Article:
It [was] [Rangarajan] who continue[d] the attempt to support the unsupportable contention that the court reporting service made hundreds of alterations to her deposition video and transcript. It is clear that it was [Rangarajan] who authored the embellished narrative contained in her Declaration. It was [Rangarajan] who failed to turn over to her counsel documents that were clearly responsive to discovery requests and it [was] [Rangarajan] who misrepresented the amount of emails from her work email account that were stored on her home computer.
The court also pointed to the statement of Rangarajan’s counsel that “[Rangarajan] had additions and revisions to her declaration which ․ result[ed] in changes to the opposition, and [Rangarajan] and her counsel [were] not in agreement with the final content of the opposition.”
Any effort to have retrieved useful products of some five years of the litigation process would undoubtedly have failed to produce much of what was needed to adjudicate the case. The district court so concluded — “Rangarajan’s conduct has rendered much of [the litigation] activity essentially meaningless.” It observed that any attempt to remedy this would require a do-over — “discovery would need to be reopened and it is likely that [Rangarajan] would need to be re-deposed and [Johns Hopkins’] motion for summary judgment re-briefed.” And all of this would be at much additional expense. Also important to the court’s ultimate sanction decision was its additional finding that, in light of Rangarajan’s conduct, the court had “little confidence that [Rangarajan’s] counsel would be able to ensure [Rangarajan’s] compliance with the rules of discovery,” a finding that the court made while expressing doubt about the merits of Rangarajan’s claims.
We are mindful of the strong policy favoring the disposition of cases on the merits and disfavoring dismissals without a merits decision. See Shaffer, 11 F.3d at 462. But when a party “abuses the process at a level that is utterly inconsistent with the orderly administration of justice or undermines the integrity of the process” — as we conclude Rangarajan did here — she forfeits her right to use the process. Id. We hold that the district court did not abuse its discretion in dismissing the actions.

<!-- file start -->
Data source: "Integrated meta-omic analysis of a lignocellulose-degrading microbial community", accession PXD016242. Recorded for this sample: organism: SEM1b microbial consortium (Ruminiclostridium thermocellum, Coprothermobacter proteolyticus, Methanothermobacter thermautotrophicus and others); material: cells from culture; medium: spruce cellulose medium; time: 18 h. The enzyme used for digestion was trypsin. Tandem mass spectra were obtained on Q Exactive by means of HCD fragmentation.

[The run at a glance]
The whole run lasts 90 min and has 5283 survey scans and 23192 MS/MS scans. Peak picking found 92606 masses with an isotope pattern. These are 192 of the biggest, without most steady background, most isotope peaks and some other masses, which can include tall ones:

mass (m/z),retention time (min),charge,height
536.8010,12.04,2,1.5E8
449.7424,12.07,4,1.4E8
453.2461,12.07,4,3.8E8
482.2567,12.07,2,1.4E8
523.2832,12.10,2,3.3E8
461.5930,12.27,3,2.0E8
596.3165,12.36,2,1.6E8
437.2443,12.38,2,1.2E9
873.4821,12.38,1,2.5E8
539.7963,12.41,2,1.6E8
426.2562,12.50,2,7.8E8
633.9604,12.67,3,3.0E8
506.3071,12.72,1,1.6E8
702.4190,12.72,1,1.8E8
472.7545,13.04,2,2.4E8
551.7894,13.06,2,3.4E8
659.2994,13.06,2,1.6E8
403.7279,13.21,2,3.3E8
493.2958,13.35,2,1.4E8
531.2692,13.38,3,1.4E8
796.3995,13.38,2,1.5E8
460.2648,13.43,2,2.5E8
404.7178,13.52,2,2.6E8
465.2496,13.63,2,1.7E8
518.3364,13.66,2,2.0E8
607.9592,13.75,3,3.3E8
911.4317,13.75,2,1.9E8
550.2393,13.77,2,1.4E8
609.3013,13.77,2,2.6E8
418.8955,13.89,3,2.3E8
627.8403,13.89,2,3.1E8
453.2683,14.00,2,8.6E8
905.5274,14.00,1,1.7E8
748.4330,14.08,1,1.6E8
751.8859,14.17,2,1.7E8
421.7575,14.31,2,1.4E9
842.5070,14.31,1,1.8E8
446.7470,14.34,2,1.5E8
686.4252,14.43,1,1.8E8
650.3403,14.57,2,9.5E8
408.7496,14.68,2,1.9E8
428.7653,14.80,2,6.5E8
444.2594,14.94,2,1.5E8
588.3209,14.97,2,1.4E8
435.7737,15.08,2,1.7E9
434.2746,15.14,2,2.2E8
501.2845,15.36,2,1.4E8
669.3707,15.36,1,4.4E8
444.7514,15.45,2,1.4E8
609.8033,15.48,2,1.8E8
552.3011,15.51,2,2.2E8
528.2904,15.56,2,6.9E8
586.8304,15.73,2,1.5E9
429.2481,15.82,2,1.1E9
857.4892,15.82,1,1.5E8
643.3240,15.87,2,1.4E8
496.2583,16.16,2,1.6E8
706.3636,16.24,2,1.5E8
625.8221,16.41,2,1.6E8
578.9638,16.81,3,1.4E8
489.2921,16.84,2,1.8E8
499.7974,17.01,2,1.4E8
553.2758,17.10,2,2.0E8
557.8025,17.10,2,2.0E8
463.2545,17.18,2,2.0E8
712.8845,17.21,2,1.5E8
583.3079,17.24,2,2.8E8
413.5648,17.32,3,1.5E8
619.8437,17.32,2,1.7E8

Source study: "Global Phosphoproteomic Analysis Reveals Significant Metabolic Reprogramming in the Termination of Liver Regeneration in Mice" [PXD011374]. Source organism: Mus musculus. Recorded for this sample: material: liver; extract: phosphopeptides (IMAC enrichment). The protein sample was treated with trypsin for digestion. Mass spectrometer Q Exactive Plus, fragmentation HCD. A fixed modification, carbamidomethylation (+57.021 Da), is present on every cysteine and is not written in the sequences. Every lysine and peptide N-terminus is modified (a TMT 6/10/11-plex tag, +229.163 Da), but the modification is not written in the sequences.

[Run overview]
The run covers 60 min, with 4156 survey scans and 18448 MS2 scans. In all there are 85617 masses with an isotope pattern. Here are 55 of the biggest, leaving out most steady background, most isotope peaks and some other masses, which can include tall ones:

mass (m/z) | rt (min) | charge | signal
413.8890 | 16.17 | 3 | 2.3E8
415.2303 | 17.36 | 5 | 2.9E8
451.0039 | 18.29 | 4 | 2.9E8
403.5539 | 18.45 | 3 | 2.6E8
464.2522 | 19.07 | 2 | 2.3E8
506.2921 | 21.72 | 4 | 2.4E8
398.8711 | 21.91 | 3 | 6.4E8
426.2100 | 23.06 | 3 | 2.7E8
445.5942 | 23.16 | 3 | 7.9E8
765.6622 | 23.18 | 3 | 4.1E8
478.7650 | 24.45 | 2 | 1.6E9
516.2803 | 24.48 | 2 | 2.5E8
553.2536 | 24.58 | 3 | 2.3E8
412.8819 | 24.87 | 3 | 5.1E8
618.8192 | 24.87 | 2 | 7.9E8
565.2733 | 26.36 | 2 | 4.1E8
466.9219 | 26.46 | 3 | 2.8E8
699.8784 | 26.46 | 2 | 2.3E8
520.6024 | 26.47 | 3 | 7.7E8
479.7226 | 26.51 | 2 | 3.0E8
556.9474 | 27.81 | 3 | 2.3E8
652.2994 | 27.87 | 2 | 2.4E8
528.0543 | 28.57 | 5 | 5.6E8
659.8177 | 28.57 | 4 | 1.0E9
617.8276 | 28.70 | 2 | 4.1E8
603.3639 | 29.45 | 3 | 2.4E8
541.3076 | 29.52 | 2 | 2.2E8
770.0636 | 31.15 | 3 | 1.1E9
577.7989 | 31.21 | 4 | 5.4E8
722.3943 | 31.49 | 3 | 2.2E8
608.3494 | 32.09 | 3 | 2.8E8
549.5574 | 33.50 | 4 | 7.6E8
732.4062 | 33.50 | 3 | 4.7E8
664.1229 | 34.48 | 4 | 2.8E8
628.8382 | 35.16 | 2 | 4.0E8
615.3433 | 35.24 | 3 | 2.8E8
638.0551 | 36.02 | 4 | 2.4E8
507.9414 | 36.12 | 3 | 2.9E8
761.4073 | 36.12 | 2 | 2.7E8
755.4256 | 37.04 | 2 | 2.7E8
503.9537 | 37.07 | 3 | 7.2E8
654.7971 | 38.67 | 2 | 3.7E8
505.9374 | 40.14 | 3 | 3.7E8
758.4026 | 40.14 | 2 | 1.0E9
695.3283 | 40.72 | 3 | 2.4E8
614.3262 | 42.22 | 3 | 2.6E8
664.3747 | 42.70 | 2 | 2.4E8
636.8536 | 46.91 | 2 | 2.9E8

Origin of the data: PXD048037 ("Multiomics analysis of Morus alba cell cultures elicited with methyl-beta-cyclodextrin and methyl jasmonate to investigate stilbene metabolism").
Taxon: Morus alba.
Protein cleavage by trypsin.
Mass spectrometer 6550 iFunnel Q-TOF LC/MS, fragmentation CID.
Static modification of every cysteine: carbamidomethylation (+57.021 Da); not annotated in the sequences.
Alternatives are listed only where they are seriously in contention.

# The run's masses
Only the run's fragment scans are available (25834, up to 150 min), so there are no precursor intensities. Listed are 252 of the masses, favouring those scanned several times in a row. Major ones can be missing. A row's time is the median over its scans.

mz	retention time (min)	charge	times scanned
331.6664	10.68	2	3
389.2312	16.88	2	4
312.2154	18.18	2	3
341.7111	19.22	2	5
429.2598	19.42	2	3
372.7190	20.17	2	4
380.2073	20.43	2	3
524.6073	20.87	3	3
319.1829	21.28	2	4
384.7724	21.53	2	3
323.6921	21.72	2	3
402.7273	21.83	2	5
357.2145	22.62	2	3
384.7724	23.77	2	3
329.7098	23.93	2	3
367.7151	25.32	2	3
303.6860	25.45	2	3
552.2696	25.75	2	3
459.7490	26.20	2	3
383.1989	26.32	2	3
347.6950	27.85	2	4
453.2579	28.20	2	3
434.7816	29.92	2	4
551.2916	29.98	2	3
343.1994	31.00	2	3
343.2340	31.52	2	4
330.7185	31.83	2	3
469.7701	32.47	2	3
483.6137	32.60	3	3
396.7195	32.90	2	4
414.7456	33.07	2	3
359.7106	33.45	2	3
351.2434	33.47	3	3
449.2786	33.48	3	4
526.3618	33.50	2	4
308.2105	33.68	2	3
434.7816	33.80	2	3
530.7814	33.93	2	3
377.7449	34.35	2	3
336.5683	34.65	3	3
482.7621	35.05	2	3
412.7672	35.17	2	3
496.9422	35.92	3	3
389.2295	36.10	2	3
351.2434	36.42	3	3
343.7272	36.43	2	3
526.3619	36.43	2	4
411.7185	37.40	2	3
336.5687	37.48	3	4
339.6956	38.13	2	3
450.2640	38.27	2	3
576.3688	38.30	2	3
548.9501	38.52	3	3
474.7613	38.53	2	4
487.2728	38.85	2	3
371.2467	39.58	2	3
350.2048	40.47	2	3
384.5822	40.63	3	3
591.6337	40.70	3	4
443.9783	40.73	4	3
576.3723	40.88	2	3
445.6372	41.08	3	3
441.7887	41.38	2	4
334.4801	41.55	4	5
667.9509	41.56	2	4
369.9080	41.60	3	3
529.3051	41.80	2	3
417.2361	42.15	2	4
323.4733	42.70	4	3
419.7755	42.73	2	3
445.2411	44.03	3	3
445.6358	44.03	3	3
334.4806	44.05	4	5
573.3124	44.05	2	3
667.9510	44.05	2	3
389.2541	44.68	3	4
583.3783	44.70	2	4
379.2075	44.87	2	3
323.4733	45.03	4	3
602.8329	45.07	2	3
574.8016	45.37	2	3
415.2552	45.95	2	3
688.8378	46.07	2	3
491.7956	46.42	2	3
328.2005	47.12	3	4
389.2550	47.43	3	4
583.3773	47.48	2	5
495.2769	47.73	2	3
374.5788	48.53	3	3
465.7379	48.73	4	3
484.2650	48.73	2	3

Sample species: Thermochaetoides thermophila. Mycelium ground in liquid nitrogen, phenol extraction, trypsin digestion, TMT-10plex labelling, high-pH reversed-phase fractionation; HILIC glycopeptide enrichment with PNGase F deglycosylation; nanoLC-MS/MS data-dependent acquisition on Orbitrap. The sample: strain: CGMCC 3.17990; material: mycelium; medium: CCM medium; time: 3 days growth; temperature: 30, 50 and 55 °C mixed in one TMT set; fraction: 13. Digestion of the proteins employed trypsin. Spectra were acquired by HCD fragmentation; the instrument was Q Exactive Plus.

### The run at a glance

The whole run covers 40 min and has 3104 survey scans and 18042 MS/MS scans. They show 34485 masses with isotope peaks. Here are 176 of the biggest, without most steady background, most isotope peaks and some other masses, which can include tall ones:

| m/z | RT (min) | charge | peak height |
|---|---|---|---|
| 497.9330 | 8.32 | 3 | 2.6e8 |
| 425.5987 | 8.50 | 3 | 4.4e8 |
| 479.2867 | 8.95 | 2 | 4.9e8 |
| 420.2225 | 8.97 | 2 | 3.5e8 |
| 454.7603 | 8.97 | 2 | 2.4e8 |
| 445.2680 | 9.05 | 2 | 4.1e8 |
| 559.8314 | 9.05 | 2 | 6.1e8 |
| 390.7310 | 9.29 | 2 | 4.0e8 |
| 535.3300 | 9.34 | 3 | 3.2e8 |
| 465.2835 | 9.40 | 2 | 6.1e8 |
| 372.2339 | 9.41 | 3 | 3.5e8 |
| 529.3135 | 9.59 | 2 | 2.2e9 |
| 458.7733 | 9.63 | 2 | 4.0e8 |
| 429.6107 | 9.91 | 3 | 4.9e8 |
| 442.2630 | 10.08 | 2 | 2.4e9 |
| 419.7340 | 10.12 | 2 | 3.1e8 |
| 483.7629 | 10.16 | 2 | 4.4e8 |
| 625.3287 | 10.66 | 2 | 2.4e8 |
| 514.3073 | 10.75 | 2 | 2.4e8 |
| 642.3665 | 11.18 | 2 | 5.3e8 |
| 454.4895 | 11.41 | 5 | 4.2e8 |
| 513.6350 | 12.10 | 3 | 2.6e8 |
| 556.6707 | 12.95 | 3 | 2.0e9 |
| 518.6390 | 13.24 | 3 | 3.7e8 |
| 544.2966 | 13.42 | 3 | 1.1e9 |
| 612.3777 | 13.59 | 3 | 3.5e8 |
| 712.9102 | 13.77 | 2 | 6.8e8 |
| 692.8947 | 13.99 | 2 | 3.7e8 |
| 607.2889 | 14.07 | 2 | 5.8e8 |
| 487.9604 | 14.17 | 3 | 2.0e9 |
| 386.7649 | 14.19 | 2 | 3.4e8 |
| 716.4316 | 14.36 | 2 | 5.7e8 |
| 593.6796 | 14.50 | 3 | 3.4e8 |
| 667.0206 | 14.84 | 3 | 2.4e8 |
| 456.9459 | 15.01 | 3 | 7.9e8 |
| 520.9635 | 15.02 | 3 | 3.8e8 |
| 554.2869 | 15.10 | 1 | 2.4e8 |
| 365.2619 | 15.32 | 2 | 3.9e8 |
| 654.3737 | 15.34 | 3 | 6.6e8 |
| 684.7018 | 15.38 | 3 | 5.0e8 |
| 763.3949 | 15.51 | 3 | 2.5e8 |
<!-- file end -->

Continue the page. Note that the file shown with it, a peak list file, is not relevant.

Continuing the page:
Finally, Rangarajan contends that the sanction imposed by the district court should not have included dismissal of the fourth action because the reasons that the district court gave for dismissal of the first and second actions were not applicable to the fourth action. The district court, however, noted that the fourth action was essentially the same as the third action, which it had dismissed earlier for nonprosecution. It also noted that the fourth action related to “transactions that took place as long as nine years ago.” Moreover, we note that the claims in the fourth action were not only the same as the claims in the third action, they were also the same as the claims that Rangarajan was barred from repleading in the first action based on the court’s finding that they were untimely and prejudicial.
All four actions that Rangarajan filed against Johns Hopkins were based on the same term of employment and the same course of events, and the fact that two of the actions specifically suffered from Rangarajan’s misconduct does not spare the other two actions from being infected by the same misconduct. As the court found, Rangarajan’s misconduct in litigating would not likely have abated in the future. We believe, moreover, that the unnecessary multiplicity of actions was an abuse that colored Rangarajan’s entire litigation efforts. The district court thus did not abuse its discretion in including the fourth action in the scope of its sanction.
Accordingly, we affirm the judgment of the district court.
FOOTNOTE. Rangarajan sued not only Johns Hopkins University but also the Johns Hopkins Health System Corp., the Johns Hopkins Hospital Inc., and related personnel whom she refers to in her brief collectively as Johns Hopkins or JH. We are satisfied also to refer to Johns Hopkins collectively, as the issues in this appeal are not implicated by which entity might have been involved in any given activity.
NIEMEYER, Circuit Judge:
Affirmed by published opinion. Judge Niemeyer wrote the opinion, in which Chief Judge Gregory and Judge Harris joined.